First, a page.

"I love the hymns," Mitt Romney told a crowd of supporters last week in Hialeah, Fla. "I love the hymns of this nation."
As he does in nearly all of his stump speeches, Romney next recited some of his favorite verses of the patriotic song "America the Beautiful."
The crowd, which had been boisterous up until that point, was subdued as the former Massachusetts governor extolled the song's unnamed "heroes" who "proved in liberating strife" that "more than self their country loved and mercy more than life."
The collective energy among those at the parking lot rally seemed to subside even further as Romney lauded the "patriot dream that sees beyond the years," and the crowd did not come to life again until he shouted down a protester with particular gusto.
Romney's recitation of "America the Beautiful" rarely, if ever, generates much reaction from the multitudes whom it is intended to rouse or inspire. And yet, the lines remain in his stump speech.
So why not try something else that might resonate a bit more?
Because, as Romney says, he loves the hymns.
"There are a lot of people who make suggestions to the governor and provide drafts to him, but the governor uses a heavy red pencil" in his speeches, said spokesman Eric Fehrnstrom. "Everything that he says -- whether it's at a news conference, a debate, or a formal speech -- flows from his own pen. He is ultimately his own speechwriter."
After decades of management experience, Romney has no problem delegating to his large staff most of the countless daily tasks that are part of an effective presidential operation, and he makes no attempt to run the do-it-all-yourself campaign that Newt Gingrich has largely helmed.
But speechwriting is one aspect of his presidential enterprise that Mitt Romney takes a particularly active role in.
The former governor may never be accused of challenging President Obama's oratorical prowess, but he nonetheless has full ownership of his words on the trail.
Though he is known primarily as a data-driven numbers wiz, Romney was an English major and the valedictorian of his graduating class at Brigham Young University, and penned his own 2011 political manifesto, "No Apology."
Romney's confidence in his writing ability is self-evident, and as opposed to the extemporaneous Gingrich, he is far more effective when speaking words written in advance than speaking off the cuff.
In contrast to his GOP opponents, Romney in his most high-profile addresses typically reads off of a teleprompter -- the high-tech politician's crutch that has been the butt of so many Republican jokes about Obama's frequent reliance on it.
Despite the risks of coming across as overly scripted, Romney's victory speech in New Hampshire last month received high marks from many pundits, especially when he called on his audience to "remember how special it is to be an American."
"I want you to remember what it was like to be hopeful and excited about the future, not to dread each new headline," he said that night. "I want you to remember when you spent more time dreaming about where to send your kids to college than wondering how to make it to the next paycheck."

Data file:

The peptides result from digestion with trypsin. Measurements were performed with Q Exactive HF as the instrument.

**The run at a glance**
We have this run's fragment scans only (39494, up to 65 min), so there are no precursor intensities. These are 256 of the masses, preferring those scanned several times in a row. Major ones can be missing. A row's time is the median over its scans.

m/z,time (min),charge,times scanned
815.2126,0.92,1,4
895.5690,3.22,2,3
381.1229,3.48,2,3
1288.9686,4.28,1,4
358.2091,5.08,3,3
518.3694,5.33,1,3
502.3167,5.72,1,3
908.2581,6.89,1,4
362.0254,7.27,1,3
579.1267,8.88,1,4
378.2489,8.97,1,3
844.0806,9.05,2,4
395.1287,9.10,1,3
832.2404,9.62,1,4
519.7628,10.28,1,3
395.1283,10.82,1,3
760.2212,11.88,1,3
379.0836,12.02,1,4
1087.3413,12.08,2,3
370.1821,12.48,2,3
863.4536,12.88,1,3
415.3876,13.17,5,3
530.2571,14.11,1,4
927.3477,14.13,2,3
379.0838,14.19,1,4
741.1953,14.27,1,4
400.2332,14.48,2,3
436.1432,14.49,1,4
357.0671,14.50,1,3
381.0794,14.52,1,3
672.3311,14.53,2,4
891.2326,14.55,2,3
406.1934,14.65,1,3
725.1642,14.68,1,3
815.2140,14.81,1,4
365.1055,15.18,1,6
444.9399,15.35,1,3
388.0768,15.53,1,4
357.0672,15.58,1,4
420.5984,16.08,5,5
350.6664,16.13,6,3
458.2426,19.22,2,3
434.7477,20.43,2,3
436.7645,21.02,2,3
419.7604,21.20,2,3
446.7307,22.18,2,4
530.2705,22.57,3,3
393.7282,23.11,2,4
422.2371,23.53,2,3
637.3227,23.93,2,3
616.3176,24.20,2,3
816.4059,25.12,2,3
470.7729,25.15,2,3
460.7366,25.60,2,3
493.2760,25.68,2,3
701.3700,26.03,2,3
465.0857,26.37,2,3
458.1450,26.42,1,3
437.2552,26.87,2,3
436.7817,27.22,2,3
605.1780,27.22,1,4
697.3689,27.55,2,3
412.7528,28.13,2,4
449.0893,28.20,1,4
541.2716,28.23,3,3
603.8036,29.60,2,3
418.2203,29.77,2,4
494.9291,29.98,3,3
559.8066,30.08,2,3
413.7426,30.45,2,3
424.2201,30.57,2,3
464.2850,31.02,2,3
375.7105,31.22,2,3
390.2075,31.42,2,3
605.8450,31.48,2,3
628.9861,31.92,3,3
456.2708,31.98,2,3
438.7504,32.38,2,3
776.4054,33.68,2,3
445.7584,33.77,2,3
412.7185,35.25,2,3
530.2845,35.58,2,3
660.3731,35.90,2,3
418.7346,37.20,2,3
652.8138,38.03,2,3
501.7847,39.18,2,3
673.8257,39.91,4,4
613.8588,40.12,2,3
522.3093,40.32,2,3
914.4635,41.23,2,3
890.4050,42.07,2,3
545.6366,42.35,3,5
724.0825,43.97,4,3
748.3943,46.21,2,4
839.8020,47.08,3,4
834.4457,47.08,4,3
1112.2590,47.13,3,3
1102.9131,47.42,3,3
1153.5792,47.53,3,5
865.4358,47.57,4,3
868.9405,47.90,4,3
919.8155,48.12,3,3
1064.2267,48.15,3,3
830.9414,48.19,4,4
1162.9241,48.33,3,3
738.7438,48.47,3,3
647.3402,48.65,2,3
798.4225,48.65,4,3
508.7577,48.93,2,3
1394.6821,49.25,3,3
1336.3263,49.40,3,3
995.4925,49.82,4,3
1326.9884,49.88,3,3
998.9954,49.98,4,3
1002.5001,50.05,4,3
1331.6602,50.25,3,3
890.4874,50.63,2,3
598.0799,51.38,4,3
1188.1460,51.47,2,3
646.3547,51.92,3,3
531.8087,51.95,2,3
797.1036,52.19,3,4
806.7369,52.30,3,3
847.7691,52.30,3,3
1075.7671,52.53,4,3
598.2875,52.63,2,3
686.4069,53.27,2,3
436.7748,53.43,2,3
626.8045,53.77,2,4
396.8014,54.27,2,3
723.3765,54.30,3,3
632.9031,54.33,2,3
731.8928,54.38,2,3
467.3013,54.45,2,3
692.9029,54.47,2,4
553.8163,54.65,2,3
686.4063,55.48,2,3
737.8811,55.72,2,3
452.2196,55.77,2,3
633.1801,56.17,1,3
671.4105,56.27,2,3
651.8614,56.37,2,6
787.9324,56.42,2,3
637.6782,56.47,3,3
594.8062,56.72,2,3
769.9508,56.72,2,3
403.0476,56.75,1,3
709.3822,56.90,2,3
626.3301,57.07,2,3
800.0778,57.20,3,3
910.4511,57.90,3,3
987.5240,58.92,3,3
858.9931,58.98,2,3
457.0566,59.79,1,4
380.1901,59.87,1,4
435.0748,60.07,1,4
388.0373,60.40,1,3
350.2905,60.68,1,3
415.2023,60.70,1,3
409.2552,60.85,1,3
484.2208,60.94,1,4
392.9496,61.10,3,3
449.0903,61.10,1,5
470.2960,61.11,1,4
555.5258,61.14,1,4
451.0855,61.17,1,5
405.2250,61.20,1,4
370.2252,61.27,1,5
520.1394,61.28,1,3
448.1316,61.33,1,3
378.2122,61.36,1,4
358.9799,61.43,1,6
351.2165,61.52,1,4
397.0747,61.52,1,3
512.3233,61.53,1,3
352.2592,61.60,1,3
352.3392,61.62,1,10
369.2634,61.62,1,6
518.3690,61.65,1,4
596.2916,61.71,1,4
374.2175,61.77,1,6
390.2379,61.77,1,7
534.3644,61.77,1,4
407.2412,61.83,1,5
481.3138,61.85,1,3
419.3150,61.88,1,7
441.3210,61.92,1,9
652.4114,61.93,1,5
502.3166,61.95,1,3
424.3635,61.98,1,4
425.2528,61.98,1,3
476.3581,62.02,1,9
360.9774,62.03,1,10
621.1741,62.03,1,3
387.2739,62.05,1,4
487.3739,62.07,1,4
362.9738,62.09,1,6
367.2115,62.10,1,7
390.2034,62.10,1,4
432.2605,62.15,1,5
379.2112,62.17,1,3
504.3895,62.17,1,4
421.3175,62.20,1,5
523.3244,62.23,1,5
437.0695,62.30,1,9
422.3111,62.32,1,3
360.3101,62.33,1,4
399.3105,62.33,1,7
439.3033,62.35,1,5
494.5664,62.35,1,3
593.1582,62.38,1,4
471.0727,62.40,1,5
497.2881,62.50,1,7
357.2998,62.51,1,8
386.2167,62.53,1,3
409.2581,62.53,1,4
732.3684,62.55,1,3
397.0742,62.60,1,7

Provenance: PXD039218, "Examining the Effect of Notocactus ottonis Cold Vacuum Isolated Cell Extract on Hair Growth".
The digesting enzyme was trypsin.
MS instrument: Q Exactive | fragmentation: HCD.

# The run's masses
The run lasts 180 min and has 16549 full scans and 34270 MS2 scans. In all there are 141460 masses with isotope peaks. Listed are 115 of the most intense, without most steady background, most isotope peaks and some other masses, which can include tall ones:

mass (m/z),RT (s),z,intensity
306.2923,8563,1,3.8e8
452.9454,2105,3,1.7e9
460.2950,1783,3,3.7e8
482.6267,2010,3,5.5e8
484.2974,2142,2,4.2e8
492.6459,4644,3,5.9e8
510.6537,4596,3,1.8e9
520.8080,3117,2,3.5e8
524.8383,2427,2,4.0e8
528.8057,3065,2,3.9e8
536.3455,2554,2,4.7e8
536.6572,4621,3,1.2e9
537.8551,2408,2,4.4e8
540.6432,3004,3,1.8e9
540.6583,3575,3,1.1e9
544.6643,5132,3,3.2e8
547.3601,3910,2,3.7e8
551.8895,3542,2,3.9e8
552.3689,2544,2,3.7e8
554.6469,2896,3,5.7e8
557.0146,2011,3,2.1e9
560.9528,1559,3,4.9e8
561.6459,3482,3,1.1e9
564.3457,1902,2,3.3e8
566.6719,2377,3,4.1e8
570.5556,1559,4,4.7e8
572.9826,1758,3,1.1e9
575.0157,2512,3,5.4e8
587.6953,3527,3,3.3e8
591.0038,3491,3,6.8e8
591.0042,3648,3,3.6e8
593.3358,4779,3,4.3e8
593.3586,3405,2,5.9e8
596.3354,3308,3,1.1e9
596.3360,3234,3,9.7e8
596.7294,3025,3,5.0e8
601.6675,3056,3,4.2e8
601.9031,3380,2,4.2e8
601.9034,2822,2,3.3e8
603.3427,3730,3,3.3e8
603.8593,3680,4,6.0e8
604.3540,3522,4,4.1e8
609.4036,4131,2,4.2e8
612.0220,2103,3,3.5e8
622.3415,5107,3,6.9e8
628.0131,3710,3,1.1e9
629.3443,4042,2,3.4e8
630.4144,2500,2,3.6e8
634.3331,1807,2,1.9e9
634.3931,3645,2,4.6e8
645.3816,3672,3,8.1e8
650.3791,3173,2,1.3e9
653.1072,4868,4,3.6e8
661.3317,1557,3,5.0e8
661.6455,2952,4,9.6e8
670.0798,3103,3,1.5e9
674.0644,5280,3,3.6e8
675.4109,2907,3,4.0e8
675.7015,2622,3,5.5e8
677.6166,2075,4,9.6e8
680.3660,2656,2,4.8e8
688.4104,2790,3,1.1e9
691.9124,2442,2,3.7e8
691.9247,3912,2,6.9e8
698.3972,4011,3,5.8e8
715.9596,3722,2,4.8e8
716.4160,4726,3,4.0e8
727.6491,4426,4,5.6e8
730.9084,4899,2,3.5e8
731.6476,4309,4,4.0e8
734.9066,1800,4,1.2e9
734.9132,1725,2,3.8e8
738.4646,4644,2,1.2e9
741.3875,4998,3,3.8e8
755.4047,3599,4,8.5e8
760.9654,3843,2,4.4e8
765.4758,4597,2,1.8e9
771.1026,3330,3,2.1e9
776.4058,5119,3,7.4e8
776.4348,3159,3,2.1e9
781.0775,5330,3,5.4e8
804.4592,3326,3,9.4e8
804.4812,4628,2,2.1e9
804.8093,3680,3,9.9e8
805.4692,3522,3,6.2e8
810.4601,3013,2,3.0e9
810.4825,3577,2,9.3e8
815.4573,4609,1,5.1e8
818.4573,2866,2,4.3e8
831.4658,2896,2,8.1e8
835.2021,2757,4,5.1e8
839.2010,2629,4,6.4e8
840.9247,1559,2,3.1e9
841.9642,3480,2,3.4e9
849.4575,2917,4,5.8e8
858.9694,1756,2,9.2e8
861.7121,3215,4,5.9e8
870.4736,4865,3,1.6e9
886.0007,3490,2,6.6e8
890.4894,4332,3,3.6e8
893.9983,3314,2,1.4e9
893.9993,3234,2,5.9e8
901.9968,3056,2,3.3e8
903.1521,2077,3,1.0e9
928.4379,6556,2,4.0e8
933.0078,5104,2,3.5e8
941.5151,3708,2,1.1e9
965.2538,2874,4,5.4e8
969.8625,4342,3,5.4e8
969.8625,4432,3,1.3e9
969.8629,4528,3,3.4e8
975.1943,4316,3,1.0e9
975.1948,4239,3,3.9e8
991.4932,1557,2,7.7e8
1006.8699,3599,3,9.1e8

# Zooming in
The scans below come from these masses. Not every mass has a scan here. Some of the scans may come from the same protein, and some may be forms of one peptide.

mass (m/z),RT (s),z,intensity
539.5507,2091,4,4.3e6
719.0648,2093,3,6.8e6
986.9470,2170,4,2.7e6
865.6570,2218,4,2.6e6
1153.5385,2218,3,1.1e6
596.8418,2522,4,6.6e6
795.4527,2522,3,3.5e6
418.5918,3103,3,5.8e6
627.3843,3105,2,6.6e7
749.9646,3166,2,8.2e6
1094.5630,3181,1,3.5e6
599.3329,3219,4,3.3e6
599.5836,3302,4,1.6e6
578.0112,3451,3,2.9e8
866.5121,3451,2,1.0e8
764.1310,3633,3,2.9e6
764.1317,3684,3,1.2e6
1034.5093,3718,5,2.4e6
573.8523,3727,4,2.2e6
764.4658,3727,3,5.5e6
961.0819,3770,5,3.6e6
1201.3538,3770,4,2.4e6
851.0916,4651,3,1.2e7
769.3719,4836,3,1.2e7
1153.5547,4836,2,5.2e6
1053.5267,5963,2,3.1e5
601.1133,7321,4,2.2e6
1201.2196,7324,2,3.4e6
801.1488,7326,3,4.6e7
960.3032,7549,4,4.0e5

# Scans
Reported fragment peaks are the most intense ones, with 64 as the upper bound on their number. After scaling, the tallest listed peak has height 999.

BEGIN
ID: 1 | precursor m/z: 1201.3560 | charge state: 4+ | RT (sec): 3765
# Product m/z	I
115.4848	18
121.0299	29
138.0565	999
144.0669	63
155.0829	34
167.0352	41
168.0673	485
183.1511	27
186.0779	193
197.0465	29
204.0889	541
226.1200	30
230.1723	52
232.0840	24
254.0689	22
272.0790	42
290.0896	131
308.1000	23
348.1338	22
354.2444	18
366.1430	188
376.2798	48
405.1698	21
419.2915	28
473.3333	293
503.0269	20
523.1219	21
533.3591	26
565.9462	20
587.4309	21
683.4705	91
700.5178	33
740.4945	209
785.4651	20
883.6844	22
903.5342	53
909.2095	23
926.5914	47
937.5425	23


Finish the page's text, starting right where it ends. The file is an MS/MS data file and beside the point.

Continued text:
On a day-to-day level, Romney's ability to deliver the goods in a pithy and engaging manner has improved since his first presidential run, and he has eliminated from his arsenal some of the hokiest stories and corniest jokes that just never seemed to connect with listeners.
But there have been some private rumblings within the lower ranks of his campaign that the candidate's standard stump speech -- particularly the part about hymns -- has grown stale.
When asked whether Romney might be due for a stump speech tune-up, chief campaign strategist Stuart Stevens noted that the question was coming from a reporter who has had to listen to it repeatedly over several months.
"The basis of the argument in the stump speech, I think what's most important, is the reason that Mitt Romney's running," Stevens said. "If you go back to his announcement speech, it hasn't changed. So we'll talk about the same thing in different ways with fresh perspective."
Last fall, the campaign hired two writers who have provided the foundation for Romney's written work before the candidate takes his turn at revising and refining it.
Hudson Institute fellow and former editor of Commentary magazine Gabe Schoenfeld -- whom Stevens praised as "kind of a genius" -- writes op-eds for Romney, and GOP speechwriter Lindsay Hayes drafts his major addresses.
A speechwriter for Sarah Palin during her 2008 vice presidential run, Hayes earns universal praise from Team Romney for her writing speed and an ability to provide a sharper edge to the candidate's typically staid voice.
Despite public avowals that they are taking nothing for granted, Romney aides say privately that the tone of his speeches will begin to adjust as the Republican front-runner moves closer to a direct face-off with Obama.
But until Super Tuesday, the tried and true themes that Romney has been hitting throughout the primary season will remain the same.
Hayes is currently at work drafting Romney's speech for the Conservative Political Action Conference (CPAC), which the candidate will deliver in Washington next week.
Romney may or may not indulge his penchant for somber hymns at CPAC, but there is no doubt that he will offer plenty of red meat to suit the palates of the conservative activists in attendance.
"It's just not something that's going to happen tomorrow," one Romney communications aide said of the transition to a tone more crafted to independents than GOP primary voters. "If we do go up against Obama, we will have to change the campaign to gear it toward a general election race. But we've been taking it to Obama for the last nine months, and he's going to continue to take it to Obama."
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